The Charities (Protection and Social Investment) Bill 2016 ("the Bill") received Royal Assent on 16 March 2016. In our previous article (`Changes to Charity Law The Charities (Protection and Social Investment) Bill 2015', 24-09-15) we summarised the new provisions and, in particular, the new powers to be granted to charities to make social investments and the powers granted to the Charity Commission (the "Commission").

Some additional changes were made to the Bill before its third and final reading, which are set out below.


Following the reading of the Bill in September 2015, charities faced renewed criticism over alleged aggressive fundraising practices, particularly towards vulnerable people. The public scrutiny of the practice of `legacy profiling' is one such example.

As a result, new intervention powers were added to the Bill to ensure that, if selfregulation is deemed to be failing, the Government could instead establish a statutory fundraising regulator which could require that charities:

  • be registered with a regulator for the purpose of charitable fundraising;
  • follow guidance or comply with requirements imposed by a regulator; and/or
  • pay fees to a regulator.

The Government also included reserve powers to pass full control and responsibility of fundraising regulation to the Commission.

Disqualification of Charity Trustees

The Commission has a new discretionary power to disqualify certain people from acting as charity trustees and carrying out senior management functions within the charities. Since the Bill's previous reading, the definition of "senior management functions" was further clarified in stating that such functions had to "relate to the management of the charity".

Prior to the exercise of such powers the Commission must be satisfied that, alongside other criteria relating to fitness to act as a trustee and public interest, one or more of the specific conditions for disqualification is met. These include:

  • a trustee being cautioned for offences which would trigger automatic disqualification if convicted;
  • a trustee being found by HMRC to not be a "fit and proper person" to be a manager of a body or trust;
  • a trustee being convicted of an offence regarding the administration of a charity;
  • such act constituting a disqualifying offence if it had been carried out in the UK; and
  • any other past or continuing conduct, whether or not in relation to a charity, which is damaging or likely to be damaging to public trust and confidence in charities.

In determining the period of disqualification, the Commission had to have regard to the time to the time when a conviction becomes spent in the Bill. This has now been extended in a subsequent reading to account for time when a non-UK conviction would become spent if it were a disqualifying conviction in the UK.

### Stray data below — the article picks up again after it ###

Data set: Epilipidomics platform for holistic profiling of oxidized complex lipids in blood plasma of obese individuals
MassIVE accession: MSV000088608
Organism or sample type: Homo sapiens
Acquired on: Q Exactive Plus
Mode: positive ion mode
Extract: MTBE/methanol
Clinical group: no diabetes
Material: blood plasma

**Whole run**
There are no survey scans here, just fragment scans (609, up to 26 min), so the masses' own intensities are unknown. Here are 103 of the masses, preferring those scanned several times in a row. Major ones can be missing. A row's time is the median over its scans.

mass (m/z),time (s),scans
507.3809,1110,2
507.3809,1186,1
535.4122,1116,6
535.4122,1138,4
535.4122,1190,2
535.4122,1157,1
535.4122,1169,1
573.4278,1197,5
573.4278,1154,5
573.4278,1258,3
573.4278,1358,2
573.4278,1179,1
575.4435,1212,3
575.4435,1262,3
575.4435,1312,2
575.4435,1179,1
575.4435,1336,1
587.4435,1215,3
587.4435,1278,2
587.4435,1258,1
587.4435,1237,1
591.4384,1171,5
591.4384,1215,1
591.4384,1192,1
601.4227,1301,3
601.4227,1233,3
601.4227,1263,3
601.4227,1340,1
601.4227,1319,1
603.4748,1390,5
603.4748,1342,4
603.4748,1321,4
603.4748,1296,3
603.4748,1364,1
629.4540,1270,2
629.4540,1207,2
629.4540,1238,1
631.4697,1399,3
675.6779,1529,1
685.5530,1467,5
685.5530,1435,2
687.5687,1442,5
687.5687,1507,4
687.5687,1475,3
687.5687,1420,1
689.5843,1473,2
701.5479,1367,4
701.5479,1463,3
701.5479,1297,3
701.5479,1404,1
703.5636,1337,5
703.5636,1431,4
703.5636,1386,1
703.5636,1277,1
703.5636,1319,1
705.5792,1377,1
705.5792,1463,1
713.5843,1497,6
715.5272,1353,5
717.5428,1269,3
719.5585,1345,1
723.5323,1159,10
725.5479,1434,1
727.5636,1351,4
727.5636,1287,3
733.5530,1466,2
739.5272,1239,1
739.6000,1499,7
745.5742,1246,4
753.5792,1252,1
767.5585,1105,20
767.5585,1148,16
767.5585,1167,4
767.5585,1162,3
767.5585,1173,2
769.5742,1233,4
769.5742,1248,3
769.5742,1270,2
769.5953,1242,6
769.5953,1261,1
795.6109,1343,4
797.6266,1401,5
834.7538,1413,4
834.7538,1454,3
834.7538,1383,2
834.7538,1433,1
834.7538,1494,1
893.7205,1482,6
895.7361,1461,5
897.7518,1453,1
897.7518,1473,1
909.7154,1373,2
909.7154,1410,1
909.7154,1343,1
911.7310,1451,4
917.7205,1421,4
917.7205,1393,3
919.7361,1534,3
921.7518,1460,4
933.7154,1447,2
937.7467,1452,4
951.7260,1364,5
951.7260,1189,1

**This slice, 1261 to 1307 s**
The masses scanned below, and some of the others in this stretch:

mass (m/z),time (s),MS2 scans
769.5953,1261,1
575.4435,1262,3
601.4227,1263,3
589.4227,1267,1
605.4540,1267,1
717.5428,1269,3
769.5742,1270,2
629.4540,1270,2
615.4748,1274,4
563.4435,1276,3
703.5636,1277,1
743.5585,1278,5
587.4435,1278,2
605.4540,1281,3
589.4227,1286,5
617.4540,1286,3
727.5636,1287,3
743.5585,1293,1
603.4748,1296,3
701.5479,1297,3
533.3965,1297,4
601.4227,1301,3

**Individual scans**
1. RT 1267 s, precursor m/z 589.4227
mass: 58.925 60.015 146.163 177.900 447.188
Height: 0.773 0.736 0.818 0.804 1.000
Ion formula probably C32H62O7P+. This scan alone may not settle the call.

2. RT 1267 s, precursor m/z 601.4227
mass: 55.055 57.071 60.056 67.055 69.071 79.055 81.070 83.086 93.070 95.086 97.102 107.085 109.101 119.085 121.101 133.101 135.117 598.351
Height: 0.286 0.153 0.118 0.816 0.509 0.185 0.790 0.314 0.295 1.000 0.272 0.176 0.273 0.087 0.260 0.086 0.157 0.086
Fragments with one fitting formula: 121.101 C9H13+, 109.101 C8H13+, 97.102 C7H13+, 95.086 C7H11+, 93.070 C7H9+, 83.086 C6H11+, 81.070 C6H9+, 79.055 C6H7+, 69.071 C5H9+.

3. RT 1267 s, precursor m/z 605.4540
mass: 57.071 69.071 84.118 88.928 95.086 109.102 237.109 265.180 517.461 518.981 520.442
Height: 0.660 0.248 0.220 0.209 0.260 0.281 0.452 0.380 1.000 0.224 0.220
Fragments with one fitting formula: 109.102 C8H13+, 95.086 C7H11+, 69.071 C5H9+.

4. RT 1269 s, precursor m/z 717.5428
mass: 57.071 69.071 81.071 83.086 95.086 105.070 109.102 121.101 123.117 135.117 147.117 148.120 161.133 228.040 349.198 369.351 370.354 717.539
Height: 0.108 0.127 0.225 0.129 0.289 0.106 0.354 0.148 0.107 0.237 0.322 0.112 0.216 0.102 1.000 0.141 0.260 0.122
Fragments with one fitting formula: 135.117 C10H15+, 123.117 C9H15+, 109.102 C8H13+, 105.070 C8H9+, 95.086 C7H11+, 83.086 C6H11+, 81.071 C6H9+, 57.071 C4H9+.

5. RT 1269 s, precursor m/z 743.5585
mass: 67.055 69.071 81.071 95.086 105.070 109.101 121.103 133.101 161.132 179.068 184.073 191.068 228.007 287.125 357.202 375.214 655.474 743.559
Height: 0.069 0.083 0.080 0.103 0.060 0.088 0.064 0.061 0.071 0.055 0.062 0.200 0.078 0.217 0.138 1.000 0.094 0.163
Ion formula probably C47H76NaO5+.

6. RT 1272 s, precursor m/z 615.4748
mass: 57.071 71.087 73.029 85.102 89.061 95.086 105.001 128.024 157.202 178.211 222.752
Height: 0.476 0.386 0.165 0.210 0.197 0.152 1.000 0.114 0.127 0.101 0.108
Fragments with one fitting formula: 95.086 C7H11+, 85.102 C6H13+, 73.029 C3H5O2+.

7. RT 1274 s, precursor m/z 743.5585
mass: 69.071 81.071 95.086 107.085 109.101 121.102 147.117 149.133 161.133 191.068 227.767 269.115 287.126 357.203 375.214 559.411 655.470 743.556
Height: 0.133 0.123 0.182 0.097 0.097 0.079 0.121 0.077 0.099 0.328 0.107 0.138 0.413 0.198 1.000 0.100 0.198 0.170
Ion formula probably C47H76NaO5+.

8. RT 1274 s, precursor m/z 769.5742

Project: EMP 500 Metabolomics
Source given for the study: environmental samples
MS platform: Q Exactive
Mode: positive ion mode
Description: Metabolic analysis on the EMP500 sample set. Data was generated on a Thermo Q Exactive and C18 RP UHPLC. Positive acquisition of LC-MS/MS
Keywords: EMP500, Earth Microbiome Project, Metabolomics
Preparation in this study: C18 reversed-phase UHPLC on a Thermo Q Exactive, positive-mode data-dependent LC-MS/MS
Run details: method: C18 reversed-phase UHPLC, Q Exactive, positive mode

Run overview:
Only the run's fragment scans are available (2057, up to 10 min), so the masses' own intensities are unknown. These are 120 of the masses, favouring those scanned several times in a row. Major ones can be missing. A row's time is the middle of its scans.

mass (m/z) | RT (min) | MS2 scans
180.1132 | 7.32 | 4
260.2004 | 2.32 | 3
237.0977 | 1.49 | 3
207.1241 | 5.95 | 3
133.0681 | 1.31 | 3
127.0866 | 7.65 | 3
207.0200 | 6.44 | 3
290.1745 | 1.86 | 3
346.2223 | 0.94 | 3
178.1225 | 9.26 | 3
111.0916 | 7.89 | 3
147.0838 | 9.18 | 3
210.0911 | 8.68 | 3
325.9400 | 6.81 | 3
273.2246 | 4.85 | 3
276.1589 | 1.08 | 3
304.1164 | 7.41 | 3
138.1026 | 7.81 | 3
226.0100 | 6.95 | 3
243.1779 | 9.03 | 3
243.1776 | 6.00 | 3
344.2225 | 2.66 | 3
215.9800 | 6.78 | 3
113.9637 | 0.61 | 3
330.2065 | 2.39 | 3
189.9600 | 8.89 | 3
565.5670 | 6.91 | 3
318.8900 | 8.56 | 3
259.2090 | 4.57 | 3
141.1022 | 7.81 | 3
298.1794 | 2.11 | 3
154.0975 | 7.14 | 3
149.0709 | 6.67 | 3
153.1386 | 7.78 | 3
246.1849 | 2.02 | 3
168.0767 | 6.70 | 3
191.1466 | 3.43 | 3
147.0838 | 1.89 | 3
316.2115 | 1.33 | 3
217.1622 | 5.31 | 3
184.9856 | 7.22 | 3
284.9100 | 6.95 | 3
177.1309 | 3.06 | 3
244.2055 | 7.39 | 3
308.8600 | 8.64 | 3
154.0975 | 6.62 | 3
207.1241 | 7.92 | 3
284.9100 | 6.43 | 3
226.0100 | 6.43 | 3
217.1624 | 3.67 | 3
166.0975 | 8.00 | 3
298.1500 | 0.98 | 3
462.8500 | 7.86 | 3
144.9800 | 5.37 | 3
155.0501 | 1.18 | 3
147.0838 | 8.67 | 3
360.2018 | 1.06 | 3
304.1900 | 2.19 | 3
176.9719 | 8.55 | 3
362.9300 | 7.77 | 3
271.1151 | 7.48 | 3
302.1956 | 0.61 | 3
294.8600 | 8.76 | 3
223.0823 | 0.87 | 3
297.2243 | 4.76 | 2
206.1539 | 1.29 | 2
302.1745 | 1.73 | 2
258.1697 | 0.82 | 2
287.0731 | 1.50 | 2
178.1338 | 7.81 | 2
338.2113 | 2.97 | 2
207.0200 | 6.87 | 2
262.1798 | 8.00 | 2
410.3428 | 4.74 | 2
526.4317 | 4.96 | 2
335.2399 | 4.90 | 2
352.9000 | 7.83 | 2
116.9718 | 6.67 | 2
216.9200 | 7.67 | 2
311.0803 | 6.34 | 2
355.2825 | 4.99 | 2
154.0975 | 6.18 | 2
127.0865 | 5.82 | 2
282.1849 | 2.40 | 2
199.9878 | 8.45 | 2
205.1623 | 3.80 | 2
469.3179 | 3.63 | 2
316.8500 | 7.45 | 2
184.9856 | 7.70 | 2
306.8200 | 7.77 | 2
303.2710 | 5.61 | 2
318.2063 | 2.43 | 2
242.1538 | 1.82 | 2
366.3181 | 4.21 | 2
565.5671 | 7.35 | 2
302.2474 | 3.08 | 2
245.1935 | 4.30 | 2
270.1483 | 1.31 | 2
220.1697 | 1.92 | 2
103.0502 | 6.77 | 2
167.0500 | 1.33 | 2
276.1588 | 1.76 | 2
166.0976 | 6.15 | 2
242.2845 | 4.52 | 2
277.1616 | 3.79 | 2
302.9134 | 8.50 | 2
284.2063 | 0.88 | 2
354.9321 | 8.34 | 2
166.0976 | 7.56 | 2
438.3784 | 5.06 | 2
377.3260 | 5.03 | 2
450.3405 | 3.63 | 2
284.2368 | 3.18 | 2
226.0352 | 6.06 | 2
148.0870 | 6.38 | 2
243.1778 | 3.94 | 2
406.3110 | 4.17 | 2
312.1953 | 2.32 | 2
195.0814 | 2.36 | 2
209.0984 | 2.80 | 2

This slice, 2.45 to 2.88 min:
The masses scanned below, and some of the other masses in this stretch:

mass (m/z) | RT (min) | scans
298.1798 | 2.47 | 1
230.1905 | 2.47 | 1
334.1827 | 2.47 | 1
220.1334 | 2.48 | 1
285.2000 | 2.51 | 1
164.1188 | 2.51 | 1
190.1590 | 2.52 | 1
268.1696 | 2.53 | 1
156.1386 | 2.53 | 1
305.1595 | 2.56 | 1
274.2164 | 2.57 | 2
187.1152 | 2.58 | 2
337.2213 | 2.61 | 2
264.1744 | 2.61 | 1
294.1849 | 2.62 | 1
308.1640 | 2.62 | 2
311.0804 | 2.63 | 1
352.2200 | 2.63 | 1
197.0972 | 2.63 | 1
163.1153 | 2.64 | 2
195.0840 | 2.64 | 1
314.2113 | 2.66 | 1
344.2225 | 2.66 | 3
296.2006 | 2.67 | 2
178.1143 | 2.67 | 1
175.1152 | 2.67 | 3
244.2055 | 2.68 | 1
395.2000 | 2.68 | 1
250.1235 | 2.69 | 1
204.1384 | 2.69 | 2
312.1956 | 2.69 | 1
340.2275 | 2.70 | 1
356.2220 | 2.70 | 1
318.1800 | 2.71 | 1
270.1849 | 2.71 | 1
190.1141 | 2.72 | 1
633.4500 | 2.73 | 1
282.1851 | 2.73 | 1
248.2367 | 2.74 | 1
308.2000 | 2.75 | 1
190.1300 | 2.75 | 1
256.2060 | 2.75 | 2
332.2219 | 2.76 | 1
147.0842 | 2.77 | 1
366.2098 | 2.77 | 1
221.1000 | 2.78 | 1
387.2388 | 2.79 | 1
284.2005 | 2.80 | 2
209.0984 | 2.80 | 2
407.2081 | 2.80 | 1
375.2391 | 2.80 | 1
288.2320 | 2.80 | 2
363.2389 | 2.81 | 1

It has been widely accepted in the sector that this power of disqualification is very wide. Due to concerns as to the lack of guidance as to how it would be used, the Commission has released a policy paper which sets out how this discretionary power may be exercised. The Commission emphasises that such a power will only be used "when there is a clear case for doing so and that the commission clearly explain what it will take into account before using the power." Consultation will be open until 22 August 2016.

Commission's powers

As set out in our earlier article, the Commission has been granted the power to give official public warnings to charities or charity trustees when the Commission considers there has been a breach of trust or duty or other misconduct or mismanagement. (See previous article: `The New Official Warnings, A Significant Increase in the Charity Commission's Power?', 07-01-2016)

Since the previous reading of the Bill and, due to much concern in the charity sector over the exercise of this power, the Commission was given the ability to amend or withdraw the warning completely. It should be noted however that this remains at the discretion of the Commission.

Disposal of charitable assets

In the final reading of the Bill, we saw that there was a proposal for the prevention of independent charities being compelled to use or dispose of their assets in a way which is inconsistent with their charitable purposes. This originally made its way into the Bill apparently as a way to protect housing associations (most of which are charities) from having to sell assets to tenants under the Government's extended right-to-buy scheme.

The provision was removed as the Minister for Civil Society explained in a debate on 5 January 2016:

"The clause ... was introduced into the Bill in the other place when there was concern about charitable housing associations being forced to implement the right to buy. Since then, however, we have reached a voluntary agreement with housing associations that renders the clause unnecessary, because there is no question of them being forced to dispose of their assets".

Related articles

Changes to Charity Law The Charities (Protection and Social Investment) Bill 2015

The new official warnings A significant increase in the charity commissions power?